Orbit and orbital are exactly what marlon described. As for electrons' motion, they move in a circular motion in the orbitals, due to their angular momentum and forces acting on them. The orbitals came into light to explain the spectrum lines and the Zeeman and Stark effect. That can't be expalined by Bohr's model. Hope you get my point. One thing I didn't get was the fact that their are energy differences in orbitals of the same orbits. How is that possible if orbits are assumed to have quantised energies?
  9. Aug 20, 2005 #8
    you cannot ask about the motion of electrons in orbitals because orbitals are a spatial region where you have a certain probability of finding an electron. This is a manifestation of the Heisenberg uncertainty principle. If you would say that the electron motion is on an orbit in an orbitals, than why would you need the actual orbital for ? I mean, saying the motion is on an orbit implies that you know the exact electron's path. This is completely contradictory and veeeery wrong. forget about ...

  10. Aug 20, 2005 #9
    The zeeman and Starck effect are not the reason why we invented orbitals... again, first make sure you know what an orbital is. I would also like to ask you what the Zeeman and Starck effect is ? If you study these phenomena, you will see they have something to do with electronic-energylevels splitting up if you place an atom in an extern magnetic/electric field...The fact that you speak about electronic energylevels already implies you are using orbitals because orbitals are used to caracterize the energy of an atom/electron/...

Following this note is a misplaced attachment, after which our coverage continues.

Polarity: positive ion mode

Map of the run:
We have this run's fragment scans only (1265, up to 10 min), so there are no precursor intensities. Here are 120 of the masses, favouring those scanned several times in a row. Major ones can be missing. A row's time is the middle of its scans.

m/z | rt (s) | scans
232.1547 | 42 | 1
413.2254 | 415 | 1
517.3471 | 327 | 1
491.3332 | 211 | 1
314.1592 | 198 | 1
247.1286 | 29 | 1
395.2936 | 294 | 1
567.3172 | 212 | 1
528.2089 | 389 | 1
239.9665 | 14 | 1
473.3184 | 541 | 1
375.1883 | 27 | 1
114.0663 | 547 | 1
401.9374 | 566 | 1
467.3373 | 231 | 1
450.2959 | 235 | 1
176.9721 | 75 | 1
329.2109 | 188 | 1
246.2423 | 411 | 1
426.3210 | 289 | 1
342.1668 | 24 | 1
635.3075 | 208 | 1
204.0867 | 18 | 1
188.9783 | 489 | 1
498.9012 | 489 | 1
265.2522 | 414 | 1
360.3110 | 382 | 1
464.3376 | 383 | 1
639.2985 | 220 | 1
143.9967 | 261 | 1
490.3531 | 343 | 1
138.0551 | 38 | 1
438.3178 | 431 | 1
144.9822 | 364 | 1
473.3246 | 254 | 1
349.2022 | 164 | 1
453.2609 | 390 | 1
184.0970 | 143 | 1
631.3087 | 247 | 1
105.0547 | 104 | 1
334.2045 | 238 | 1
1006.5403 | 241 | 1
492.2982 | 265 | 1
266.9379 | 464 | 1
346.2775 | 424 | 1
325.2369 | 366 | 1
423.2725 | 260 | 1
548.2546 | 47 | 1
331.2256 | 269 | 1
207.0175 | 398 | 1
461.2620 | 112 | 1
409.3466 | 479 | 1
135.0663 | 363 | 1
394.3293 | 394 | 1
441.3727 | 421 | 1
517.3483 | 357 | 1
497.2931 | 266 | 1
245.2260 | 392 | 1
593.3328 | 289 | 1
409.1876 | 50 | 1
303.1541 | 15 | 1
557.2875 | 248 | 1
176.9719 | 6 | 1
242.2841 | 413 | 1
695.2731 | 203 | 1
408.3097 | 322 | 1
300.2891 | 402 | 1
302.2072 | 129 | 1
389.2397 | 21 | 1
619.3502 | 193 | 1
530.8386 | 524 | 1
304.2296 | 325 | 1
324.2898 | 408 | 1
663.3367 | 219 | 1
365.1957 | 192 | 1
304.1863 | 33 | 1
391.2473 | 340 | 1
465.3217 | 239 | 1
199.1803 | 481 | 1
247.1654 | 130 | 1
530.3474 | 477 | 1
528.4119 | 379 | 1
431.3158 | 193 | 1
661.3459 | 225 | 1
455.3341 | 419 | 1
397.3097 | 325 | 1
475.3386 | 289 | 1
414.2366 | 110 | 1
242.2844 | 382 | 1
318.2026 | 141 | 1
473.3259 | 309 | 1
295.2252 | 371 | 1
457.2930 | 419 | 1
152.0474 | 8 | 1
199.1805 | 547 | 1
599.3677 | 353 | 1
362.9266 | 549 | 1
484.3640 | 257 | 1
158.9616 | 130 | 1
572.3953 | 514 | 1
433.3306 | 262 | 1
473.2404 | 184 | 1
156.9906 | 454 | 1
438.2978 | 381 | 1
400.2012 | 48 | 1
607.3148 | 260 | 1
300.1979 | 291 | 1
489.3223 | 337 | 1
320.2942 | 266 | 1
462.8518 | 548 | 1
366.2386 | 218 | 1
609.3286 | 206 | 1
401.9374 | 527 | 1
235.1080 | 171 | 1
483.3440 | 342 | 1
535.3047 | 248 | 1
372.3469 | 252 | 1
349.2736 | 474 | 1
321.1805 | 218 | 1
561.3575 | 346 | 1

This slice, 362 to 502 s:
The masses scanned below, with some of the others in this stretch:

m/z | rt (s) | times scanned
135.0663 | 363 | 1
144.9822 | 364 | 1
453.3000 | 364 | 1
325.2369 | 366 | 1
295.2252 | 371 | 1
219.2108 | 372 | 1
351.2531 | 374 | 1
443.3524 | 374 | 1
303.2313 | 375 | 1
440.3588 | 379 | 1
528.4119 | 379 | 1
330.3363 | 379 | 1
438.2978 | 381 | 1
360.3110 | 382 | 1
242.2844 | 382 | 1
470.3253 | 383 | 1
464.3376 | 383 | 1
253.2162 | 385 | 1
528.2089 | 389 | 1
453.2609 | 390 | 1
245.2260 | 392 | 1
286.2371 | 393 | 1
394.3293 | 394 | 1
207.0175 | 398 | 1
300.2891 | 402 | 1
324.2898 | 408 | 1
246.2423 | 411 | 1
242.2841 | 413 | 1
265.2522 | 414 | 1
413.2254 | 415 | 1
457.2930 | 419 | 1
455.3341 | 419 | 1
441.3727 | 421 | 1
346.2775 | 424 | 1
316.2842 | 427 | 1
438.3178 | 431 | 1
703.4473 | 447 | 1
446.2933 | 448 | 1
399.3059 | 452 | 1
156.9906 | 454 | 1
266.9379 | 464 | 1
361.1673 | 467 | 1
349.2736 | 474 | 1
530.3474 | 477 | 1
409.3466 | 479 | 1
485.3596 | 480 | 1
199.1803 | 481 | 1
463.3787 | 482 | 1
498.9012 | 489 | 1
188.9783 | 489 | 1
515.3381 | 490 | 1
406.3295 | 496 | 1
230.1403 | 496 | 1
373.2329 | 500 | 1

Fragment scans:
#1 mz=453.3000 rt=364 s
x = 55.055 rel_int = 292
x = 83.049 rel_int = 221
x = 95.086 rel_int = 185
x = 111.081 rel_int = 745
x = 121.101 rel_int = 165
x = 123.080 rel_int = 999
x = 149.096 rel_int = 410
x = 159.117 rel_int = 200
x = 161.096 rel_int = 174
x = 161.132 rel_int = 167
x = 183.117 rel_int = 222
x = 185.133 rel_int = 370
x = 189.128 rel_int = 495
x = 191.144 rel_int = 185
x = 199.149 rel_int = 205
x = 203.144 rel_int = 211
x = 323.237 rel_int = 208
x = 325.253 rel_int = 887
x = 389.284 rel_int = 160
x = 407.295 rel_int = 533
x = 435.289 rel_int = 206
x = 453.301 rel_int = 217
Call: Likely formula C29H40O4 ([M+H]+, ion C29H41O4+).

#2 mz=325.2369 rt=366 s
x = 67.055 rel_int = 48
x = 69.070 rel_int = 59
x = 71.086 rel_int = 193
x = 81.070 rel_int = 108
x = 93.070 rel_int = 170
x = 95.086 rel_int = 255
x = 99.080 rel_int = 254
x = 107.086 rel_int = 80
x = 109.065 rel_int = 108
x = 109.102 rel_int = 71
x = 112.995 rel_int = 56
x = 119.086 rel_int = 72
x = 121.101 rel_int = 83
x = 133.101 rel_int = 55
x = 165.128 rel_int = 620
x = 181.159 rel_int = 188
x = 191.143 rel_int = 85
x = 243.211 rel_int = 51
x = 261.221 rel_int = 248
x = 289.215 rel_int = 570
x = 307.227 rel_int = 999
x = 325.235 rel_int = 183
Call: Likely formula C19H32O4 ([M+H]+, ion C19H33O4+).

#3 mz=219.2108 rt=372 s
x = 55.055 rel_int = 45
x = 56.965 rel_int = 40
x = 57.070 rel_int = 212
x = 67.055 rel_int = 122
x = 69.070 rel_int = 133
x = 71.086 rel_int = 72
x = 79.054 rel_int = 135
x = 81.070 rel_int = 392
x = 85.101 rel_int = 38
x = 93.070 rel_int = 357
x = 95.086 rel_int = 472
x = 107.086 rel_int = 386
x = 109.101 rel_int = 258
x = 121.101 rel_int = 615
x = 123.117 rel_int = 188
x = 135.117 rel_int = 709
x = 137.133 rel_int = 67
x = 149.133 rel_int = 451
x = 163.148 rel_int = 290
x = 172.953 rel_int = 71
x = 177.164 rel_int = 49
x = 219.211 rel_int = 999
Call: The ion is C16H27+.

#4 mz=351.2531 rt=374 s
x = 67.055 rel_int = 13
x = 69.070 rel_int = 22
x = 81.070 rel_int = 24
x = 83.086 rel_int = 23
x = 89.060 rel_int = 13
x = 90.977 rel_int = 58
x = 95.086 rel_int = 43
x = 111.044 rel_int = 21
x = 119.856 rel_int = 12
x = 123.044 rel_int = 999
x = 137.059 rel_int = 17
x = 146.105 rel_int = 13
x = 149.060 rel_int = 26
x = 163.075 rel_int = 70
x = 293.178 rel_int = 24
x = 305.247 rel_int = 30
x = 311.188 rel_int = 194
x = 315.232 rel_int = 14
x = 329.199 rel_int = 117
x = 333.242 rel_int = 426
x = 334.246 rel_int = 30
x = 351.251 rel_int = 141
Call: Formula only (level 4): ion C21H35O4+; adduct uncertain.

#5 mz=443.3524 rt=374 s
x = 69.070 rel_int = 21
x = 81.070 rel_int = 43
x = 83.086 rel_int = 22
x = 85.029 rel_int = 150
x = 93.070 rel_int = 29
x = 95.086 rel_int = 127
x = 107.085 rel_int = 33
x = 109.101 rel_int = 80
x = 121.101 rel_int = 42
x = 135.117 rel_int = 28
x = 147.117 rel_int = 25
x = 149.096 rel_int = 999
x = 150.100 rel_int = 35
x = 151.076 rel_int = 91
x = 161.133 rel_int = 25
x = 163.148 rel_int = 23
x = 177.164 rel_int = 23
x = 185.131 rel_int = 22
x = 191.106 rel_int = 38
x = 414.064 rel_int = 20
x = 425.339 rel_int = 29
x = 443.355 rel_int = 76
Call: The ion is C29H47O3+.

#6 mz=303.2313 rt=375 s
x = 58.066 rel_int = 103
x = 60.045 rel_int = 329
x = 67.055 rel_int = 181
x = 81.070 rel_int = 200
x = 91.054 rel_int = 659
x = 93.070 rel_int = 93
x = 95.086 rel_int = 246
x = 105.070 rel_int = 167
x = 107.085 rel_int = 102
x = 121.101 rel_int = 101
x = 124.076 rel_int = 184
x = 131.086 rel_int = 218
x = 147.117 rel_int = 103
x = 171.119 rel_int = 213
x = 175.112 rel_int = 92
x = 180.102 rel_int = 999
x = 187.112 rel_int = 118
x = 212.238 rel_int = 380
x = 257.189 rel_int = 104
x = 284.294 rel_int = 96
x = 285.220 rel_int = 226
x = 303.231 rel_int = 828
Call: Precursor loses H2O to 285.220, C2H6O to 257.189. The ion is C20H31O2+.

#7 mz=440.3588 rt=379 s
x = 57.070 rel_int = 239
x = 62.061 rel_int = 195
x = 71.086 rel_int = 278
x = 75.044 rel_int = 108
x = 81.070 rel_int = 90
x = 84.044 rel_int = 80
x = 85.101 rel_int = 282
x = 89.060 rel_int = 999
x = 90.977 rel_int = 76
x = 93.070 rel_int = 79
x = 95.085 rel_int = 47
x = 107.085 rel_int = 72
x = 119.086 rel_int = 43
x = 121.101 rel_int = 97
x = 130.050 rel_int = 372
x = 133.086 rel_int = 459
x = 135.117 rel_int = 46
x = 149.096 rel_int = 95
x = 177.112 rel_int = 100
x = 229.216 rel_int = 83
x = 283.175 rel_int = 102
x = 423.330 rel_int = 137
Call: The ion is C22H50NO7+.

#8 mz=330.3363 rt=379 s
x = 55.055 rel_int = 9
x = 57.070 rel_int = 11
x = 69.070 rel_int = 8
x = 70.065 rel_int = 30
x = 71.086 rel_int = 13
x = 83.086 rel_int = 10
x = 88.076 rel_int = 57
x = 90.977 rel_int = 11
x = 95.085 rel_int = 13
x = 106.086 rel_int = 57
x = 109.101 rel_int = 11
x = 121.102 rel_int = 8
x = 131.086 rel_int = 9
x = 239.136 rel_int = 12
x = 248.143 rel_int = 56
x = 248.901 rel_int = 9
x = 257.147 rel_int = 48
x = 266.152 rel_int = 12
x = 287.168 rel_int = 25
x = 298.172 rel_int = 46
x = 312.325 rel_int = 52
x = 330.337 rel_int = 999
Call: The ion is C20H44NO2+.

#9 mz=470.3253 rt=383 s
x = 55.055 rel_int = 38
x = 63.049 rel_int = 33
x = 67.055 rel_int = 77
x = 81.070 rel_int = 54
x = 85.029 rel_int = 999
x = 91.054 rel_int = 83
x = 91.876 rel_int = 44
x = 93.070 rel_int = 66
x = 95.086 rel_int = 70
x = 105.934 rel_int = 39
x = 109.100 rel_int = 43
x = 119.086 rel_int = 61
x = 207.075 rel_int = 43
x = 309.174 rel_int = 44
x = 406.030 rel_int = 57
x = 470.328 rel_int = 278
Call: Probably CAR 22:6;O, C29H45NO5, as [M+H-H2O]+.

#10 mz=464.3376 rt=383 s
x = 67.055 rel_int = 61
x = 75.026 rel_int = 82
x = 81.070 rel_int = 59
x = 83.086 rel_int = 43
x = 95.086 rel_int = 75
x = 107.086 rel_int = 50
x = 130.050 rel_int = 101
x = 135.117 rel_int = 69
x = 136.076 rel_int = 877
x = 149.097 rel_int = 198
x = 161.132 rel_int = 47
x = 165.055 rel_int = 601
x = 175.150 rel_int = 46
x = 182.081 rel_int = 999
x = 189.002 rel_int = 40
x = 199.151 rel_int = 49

11. Aug 20, 2005 #10


    User Avatar
    Staff Emeritus
    Science Advisor
    Gold Member

    Come on, marlon, you know it doesn't have to be a circle. :wink:

    To expand on (or, perhaps, reiterate) what marlon has already said, the term orbit is usually used to describe the paths of celestial bodies (like planets and asteroids) around more massive ones (like the sun), but it has been extended to other things. For example, the Bohr model asserts (incorrectly), that the "orbitals" of an atom are analogous to the orbits of planets around the sun. That model was proposed before the development of quantum mechanics, so it was later superseded, but I suspect that it was the historical reason for referring to the bound wave functions of the atoms as "orbitals".

    Some ways in which the concepts are the same: